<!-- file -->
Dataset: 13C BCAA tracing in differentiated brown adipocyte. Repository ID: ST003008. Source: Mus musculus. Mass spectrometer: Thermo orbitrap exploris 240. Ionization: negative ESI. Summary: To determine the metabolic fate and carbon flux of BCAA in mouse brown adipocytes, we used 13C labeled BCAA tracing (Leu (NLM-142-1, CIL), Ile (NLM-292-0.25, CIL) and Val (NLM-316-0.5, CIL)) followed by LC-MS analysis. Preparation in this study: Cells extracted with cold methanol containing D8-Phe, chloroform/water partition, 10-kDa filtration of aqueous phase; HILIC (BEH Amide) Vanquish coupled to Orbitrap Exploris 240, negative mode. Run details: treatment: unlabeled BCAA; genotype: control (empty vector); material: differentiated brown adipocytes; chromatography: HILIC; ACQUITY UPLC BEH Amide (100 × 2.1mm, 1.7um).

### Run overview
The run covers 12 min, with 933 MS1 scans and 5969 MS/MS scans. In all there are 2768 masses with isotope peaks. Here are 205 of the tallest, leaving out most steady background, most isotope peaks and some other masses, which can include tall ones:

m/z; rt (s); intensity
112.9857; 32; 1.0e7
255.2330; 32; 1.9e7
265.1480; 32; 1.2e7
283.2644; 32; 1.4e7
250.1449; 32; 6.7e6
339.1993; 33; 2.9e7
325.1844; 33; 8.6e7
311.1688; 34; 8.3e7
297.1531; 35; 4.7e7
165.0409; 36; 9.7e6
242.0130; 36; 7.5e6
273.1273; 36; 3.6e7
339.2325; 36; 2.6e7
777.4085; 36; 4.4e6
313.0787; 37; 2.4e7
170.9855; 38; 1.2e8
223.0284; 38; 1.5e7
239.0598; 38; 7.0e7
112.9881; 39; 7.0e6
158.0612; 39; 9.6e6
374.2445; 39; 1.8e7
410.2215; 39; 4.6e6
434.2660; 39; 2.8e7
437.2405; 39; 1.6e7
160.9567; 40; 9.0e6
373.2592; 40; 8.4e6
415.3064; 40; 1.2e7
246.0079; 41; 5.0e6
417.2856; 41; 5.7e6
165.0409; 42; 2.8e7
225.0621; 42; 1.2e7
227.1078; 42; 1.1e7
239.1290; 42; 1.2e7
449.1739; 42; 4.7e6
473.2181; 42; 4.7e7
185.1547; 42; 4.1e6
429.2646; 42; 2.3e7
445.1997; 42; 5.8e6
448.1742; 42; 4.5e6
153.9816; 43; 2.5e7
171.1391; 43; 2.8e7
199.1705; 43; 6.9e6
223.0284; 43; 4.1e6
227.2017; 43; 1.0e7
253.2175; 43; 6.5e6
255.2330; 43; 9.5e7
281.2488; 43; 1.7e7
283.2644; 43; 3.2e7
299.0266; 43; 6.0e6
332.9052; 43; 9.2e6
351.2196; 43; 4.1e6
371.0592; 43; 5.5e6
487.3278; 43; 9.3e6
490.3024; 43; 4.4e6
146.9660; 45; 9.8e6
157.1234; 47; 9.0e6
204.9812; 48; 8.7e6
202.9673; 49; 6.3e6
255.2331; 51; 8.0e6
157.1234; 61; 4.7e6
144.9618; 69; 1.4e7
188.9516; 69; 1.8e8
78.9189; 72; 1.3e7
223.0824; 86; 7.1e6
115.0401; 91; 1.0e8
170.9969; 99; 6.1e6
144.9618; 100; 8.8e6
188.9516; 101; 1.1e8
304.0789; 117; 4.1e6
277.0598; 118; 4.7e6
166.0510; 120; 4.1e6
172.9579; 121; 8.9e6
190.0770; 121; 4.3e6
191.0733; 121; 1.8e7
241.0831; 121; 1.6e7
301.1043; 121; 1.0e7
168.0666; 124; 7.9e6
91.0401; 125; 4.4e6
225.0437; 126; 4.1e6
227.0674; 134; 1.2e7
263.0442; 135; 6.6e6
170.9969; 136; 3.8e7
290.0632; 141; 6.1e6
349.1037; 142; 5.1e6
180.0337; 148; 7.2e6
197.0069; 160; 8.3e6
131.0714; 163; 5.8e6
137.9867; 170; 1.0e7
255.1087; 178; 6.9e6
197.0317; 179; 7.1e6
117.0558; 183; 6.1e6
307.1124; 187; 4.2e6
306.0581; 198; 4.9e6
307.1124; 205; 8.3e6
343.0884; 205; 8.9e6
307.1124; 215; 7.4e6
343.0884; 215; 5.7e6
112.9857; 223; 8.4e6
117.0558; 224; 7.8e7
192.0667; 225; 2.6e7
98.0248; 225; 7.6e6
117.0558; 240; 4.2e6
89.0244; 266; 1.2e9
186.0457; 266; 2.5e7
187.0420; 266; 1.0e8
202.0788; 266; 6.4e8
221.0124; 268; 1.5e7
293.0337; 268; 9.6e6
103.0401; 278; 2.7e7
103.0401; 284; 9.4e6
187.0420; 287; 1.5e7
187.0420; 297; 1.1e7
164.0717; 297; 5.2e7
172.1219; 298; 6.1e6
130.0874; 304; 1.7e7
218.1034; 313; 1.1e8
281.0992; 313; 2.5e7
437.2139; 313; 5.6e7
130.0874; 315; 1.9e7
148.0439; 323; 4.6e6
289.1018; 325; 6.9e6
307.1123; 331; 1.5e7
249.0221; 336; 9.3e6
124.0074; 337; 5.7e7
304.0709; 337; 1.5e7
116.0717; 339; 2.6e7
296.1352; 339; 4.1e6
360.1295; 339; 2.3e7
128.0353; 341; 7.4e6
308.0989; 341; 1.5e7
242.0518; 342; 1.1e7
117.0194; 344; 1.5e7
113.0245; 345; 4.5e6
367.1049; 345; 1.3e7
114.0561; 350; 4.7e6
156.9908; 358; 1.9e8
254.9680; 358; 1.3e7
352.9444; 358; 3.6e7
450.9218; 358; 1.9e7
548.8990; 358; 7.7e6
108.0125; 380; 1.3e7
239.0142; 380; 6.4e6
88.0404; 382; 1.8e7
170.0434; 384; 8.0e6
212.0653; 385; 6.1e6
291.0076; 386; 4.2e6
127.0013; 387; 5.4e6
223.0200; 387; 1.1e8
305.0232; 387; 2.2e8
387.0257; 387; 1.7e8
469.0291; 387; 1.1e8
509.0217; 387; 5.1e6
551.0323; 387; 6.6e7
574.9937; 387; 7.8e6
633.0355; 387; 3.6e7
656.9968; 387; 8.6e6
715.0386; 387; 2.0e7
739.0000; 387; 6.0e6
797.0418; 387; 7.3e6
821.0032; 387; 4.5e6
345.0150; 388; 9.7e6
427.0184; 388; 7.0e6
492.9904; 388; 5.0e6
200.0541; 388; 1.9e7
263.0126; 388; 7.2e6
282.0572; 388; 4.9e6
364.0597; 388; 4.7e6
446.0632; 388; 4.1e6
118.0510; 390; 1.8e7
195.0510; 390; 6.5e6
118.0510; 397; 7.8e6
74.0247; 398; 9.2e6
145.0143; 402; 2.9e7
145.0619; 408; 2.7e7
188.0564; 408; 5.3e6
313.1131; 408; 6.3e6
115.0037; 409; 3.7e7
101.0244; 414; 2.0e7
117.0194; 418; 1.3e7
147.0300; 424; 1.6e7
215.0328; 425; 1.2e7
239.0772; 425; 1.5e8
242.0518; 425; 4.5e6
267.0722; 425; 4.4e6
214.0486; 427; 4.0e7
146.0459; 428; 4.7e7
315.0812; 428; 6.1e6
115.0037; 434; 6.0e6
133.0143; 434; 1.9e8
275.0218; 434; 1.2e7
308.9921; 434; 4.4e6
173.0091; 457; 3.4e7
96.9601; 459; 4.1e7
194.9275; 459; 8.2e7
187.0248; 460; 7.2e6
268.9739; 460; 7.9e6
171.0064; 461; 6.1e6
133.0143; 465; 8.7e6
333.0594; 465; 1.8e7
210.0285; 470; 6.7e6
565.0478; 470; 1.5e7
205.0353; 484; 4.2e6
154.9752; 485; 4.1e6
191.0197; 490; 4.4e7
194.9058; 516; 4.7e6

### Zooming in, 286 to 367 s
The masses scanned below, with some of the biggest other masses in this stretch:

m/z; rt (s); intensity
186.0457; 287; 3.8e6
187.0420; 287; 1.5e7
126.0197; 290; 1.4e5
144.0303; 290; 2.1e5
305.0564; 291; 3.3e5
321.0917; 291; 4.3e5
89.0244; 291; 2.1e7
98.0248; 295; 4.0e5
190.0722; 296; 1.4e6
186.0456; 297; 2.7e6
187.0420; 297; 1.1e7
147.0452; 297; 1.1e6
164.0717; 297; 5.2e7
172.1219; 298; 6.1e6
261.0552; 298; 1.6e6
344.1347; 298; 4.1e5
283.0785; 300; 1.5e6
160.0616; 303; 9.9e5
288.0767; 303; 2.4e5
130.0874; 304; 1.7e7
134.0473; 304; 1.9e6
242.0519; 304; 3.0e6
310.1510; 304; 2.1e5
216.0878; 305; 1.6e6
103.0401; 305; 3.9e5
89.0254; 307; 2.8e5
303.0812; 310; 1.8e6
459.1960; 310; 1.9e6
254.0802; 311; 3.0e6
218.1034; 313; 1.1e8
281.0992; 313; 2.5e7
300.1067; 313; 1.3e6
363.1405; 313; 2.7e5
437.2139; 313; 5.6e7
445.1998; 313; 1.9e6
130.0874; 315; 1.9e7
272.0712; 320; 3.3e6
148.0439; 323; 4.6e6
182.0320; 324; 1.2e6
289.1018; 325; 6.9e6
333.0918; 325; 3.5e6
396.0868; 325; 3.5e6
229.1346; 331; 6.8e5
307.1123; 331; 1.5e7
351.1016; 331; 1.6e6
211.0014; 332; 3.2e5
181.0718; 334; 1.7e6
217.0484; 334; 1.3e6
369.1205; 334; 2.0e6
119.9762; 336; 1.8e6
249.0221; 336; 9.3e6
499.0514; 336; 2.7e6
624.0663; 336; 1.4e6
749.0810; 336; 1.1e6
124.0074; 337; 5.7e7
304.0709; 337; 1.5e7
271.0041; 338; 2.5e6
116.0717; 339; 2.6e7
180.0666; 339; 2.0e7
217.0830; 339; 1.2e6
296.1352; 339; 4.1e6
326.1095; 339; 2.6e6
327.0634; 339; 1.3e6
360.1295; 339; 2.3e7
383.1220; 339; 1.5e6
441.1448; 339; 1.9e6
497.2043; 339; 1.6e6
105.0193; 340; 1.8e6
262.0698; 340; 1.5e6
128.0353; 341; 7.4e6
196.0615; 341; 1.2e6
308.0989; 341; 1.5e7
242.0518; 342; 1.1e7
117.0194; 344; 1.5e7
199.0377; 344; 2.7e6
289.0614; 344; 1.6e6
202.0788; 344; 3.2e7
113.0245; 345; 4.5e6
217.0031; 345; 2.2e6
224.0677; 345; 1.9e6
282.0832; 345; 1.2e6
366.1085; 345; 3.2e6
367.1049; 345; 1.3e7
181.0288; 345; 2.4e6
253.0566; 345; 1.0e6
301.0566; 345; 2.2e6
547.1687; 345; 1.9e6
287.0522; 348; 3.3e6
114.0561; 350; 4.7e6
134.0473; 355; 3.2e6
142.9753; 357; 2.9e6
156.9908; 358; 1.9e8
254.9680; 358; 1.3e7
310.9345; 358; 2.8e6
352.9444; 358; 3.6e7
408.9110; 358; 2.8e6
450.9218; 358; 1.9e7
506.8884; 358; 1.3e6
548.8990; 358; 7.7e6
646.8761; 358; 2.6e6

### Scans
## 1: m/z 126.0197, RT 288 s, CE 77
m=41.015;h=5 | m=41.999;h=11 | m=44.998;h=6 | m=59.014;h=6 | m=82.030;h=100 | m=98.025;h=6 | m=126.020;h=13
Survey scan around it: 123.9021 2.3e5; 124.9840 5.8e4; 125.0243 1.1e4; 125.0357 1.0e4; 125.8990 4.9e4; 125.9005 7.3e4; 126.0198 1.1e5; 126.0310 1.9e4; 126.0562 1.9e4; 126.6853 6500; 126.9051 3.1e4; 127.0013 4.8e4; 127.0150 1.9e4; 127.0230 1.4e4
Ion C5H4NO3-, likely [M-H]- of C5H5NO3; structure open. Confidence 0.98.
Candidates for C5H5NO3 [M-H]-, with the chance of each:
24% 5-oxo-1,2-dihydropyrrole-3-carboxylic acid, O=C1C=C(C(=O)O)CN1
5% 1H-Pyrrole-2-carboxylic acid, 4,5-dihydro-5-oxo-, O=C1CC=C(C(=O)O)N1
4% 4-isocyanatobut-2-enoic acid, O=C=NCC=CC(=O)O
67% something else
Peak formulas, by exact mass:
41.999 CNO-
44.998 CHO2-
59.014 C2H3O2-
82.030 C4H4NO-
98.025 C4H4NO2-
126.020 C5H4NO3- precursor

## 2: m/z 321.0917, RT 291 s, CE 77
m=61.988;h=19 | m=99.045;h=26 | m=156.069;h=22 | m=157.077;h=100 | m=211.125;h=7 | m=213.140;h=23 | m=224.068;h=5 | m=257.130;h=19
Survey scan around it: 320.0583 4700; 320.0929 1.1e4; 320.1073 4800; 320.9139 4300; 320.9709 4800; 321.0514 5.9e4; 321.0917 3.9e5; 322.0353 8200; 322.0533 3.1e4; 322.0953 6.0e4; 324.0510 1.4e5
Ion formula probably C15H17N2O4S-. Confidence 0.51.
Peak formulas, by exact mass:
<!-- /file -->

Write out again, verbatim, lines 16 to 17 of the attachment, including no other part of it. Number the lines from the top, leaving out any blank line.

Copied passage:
273.1273; 36; 3.6e7
339.2325; 36; 2.6e7